Correct. And the absence of Israel in Chicago, as “another brick in the wall,” shows how annoying Turkish-Israeli relations have become -- so annoying that they threaten to spread into a lethal dispute in the eastern Mediterranean. No wonder Greek Cyprus loves all this. Interesting information lies in a recent report by the Wall Street Journal (WSJ) on the bombing by the Turkish Air Forces of 34 Kurdish smugglers from Turkey at the end of December last year. The article, commendable for shedding more light on the incident, also has a different, important dimension: a possible Israeli (lobby) role in turning the US Congress against Turkey in the sale of armed Predators (US-operated aerial drones) by using as a (quite justified) argument what the WSJ article describes as the failures of good judgment and know-how on the part of the Turkish military. But the question remains whether the WSJ article can be linked to an Israeli frustration with having been blocked from the Chicago summit. Its timing certainly raises such doubts. Let this just hang there simply as a point. In an article for Haaretz, Oren takes the issue back to its roots, namely what the Turkish veto of Israel participation stems from.
“Erdoğan wants a simple thing from Israel: an apology,” he wrote. “Not an expression of sorrow, sympathy or any other form of diplomatic language. ... The Turkish boycott of Israel derives from the Gaza flotilla affair two years ago. And one shouldn’t dwell on whether this demand is justified. Erdoğan was hostile to Israel before the takeover of the ship the Mavi Marmara.” Then he goes on to explain, in detail, why the Israeli government failed to do so. “The solution is to use the dreaded word ‘apology’ while blurring the context. In coordination with the Turks and Americans, Prime Minister Benjamin Netanyahu asked Yossi Ciechanover to write a text whose twists and turns would suit both sides. Israel would ‘apologize for operational mistakes that it has already publicly admitted to.’ Defense Minister Ehud Barak has agreed to this wording, while Chief of Staff Benny Gantz and navy chief Ram Rothberg have no objection. Mossad head Tamir Pardo supports the move, and Netanyahu is convinced it’s necessary.
“And they all lived happily ever after? Well, not as long as Netanyahu fears the wrath of Foreign Minister Avigdor Lieberman and Vice Prime Minister Moshe Ya’alon. Meanwhile, the Turks are hardening their stance, even thwarting Israel’s participation in a NATO meeting of top medical officers. Without Israel, Egypt and other countries can’t participate either, but at this point in time, they don’t really care.”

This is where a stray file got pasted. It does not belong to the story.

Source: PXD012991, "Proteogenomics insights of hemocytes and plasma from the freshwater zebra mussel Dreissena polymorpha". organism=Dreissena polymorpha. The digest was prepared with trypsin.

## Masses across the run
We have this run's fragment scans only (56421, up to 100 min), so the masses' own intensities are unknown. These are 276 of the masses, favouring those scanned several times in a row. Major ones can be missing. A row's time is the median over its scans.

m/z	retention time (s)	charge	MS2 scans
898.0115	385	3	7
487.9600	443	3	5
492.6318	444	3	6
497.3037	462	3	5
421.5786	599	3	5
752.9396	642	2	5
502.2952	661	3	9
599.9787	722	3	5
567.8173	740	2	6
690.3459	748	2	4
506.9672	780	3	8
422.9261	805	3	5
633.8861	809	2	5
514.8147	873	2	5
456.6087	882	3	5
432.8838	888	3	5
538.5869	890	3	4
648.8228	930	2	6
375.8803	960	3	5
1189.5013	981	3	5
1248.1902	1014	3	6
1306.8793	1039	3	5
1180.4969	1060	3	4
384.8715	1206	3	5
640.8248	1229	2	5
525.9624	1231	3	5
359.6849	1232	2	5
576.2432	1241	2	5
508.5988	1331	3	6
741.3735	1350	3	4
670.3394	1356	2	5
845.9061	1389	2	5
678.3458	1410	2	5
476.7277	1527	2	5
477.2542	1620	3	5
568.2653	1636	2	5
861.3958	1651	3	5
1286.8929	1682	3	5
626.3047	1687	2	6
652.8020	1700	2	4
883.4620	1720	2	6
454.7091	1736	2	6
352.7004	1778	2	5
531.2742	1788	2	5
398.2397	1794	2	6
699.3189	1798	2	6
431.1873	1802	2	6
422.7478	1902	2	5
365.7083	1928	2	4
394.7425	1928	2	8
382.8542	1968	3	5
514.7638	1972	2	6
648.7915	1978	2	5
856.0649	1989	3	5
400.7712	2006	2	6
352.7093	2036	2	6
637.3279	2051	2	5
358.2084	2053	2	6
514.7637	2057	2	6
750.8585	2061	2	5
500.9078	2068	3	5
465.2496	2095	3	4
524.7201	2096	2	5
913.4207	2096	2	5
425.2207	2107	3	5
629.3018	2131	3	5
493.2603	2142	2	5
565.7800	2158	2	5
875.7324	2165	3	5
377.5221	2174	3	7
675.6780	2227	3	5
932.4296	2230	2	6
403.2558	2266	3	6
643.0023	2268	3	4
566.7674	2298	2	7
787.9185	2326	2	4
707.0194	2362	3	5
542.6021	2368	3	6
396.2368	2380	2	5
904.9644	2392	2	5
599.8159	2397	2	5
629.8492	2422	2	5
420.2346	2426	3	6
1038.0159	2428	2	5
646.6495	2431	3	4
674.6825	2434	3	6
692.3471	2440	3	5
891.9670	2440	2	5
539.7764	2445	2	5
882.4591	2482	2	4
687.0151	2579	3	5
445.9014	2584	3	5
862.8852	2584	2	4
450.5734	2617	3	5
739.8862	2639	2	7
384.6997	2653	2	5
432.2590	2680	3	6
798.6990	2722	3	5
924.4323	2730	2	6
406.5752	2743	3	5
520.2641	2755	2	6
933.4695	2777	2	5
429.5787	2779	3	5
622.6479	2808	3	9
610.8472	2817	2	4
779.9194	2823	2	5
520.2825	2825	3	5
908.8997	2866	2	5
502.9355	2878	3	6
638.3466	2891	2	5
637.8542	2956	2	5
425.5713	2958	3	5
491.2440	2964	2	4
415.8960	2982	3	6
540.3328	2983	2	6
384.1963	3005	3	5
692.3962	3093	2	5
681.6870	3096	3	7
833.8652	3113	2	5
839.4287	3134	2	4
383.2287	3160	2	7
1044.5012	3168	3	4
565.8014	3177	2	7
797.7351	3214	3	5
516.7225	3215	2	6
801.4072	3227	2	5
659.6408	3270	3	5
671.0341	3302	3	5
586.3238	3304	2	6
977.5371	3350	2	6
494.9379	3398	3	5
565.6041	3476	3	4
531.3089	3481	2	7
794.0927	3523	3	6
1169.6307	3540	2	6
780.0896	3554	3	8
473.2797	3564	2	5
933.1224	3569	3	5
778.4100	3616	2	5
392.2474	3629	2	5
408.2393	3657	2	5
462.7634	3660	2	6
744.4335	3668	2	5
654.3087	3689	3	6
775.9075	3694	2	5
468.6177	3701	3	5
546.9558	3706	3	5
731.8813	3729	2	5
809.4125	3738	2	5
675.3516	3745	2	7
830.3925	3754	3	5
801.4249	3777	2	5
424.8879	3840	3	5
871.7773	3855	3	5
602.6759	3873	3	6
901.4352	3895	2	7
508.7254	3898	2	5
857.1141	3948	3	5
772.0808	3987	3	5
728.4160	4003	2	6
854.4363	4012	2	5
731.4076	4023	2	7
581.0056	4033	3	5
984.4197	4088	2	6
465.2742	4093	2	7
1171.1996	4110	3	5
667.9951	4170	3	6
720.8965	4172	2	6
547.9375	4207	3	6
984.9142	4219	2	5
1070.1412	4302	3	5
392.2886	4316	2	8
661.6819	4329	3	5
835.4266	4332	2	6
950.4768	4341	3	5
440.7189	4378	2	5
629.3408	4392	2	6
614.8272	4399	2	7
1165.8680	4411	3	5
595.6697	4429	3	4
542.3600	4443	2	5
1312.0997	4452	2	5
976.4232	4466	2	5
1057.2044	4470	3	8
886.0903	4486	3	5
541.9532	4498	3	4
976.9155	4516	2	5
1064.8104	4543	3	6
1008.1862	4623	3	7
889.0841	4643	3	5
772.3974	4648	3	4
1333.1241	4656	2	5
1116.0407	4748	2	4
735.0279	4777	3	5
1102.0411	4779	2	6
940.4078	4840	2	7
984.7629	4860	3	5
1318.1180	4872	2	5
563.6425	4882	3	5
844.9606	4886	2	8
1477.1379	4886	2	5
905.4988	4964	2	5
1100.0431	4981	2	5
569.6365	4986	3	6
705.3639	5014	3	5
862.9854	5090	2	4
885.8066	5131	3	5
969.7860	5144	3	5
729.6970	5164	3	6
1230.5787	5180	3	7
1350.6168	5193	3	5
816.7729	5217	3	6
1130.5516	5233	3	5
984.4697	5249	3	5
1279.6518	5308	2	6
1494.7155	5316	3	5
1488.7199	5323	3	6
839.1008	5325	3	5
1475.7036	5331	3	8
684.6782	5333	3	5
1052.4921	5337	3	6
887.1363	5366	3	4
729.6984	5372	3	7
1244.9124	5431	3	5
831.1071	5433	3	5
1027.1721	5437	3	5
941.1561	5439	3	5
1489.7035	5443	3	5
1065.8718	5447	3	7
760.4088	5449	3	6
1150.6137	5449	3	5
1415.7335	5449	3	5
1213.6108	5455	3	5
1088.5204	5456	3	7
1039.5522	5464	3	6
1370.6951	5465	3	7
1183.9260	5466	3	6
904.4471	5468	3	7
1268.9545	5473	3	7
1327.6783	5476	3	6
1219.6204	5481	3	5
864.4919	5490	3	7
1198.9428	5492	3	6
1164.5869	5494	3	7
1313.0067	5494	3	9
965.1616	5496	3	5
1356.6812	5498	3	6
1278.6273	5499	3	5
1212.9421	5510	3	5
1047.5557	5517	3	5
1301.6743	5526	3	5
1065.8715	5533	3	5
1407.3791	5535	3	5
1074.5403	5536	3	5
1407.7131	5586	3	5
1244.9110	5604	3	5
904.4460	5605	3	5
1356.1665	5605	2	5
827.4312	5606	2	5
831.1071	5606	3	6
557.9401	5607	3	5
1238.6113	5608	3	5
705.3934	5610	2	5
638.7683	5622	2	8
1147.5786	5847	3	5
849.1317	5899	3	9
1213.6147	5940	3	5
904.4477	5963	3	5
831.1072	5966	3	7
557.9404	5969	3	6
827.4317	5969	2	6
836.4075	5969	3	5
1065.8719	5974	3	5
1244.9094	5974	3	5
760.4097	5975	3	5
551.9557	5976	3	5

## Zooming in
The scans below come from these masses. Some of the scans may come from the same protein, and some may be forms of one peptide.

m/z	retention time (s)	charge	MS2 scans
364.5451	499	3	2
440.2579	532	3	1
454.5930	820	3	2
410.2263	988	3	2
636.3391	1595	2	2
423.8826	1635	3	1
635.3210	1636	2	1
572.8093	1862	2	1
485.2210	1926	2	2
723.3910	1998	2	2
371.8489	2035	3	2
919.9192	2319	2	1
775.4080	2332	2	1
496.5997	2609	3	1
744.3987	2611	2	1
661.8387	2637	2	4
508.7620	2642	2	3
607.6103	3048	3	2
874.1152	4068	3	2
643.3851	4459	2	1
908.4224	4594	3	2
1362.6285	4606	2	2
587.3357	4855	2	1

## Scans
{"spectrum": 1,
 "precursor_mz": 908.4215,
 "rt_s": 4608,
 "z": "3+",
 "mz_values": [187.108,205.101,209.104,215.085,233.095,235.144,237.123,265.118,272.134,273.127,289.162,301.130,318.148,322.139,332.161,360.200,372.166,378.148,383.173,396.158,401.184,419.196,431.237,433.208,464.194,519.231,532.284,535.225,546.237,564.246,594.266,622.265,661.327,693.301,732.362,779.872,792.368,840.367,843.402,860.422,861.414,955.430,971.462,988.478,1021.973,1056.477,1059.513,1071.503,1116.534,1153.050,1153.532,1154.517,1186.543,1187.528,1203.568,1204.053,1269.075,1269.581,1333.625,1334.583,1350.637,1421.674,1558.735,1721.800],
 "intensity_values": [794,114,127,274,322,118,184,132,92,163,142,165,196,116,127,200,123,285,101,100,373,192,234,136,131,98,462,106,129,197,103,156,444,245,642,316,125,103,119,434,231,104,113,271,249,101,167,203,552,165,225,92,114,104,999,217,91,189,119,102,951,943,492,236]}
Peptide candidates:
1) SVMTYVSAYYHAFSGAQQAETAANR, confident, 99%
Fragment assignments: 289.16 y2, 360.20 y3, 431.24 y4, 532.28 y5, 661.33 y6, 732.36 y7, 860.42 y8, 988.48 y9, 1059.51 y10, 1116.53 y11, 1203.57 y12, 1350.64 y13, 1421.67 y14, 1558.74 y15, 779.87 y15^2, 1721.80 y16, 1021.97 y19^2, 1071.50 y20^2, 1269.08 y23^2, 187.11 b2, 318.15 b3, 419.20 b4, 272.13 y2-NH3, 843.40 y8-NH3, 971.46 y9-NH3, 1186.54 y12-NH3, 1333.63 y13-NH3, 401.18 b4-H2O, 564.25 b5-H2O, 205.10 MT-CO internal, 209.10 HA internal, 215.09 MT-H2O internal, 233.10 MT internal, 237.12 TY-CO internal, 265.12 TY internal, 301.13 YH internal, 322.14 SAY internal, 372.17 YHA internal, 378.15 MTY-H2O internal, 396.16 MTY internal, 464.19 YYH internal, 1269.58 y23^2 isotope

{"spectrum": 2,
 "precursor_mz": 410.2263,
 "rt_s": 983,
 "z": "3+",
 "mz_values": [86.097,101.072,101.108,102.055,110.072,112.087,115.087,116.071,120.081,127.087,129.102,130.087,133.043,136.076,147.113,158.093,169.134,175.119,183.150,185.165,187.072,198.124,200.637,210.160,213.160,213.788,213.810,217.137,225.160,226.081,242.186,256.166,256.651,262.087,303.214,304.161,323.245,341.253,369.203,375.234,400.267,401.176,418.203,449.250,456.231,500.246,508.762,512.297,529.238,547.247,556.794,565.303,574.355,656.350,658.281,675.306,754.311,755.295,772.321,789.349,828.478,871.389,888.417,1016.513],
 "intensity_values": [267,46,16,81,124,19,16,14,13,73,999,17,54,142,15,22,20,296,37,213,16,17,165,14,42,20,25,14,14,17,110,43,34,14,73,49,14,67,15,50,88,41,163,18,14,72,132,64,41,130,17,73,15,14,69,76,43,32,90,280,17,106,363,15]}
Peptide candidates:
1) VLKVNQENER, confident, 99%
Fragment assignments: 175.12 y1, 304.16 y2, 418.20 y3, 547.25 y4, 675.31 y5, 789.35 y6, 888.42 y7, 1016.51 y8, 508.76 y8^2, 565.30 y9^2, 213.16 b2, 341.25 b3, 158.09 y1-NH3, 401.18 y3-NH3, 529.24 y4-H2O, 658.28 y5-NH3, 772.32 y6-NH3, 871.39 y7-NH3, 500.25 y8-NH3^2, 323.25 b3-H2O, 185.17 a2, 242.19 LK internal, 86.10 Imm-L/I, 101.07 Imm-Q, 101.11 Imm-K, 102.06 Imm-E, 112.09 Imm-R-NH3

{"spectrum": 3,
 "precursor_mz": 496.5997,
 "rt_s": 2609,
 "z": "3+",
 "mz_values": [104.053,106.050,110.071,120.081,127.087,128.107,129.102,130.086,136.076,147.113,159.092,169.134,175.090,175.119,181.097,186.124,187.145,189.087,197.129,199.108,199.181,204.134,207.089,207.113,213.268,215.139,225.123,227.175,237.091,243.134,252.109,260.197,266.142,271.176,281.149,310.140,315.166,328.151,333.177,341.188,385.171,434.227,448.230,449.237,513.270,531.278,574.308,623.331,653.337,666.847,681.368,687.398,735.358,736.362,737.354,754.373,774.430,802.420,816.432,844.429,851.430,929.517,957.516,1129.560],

Well, I have only one crucial objection to Oren. It is his claim that “Erdoğan was hostile to Israel before the takeover of the ship the Mavi Marmara.” Not quite. For Amir to get it right (he does almost all the time about Turkey), let me replace the word “hostile” with “skeptical.”
It does have to with the person of Erdoğan. And, if we must speak about skepticism now turned into hostility, it all began with former Israeli Prime Minister Ehud Olmert and the infamous operation Cast Lead. Until late 2008, although rather in doubt about Israel’s willingness for peace with Syria, Erdoğan was persuaded by his close circles that he be engaged intensely in an intermediary role in facilitating a peace agreement between Israel and Syria. He agreed and was in contact with Olmert a great many times in the autumn of 2008.
The two leaders met for hours in Ankara on Dec. 22. More than twice, Erdoğan grabbed the phone and called Beshar al-Assad to finalize the deal. The meeting lasted until late into the night. The deal was almost cut. As Foreign Minister Ahmet Davutoğlu told the National daily in the United Arab Emirates, there was only disagreement on one word. Erdoğan and Olmert decided to have a final talk on the phone at 10:30 a.m. on Dec. 27, before the Israeli and Syrian leaders could declare they had agreed on a peace plan.
When Erdoğan was told minutes before the phone chat that the Israeli army had entered Gaza, he hit the roof. His rage was much more about the fact that Olmert had kept him completely uninformed about Cast Iron rather than the operation itself. He felt cheated by an “ally.” Olmert had refused to realize that Erdoğan, a man who is well-versed in street life, follows a simple code: Show respect and trust, be straightforward and do not ever double-cross me. If you do, you will have me against you. This is also the simple reason behind the “one minute” incident in Davos. So, Erdoğan was not at all hostile to Israel before the flotilla incident. The real responsibility for having made him hostile lies with the Israeli politicians and its military, having patronized and cheated an ally in the hope of getting away with it all. An apology is, yes, justified.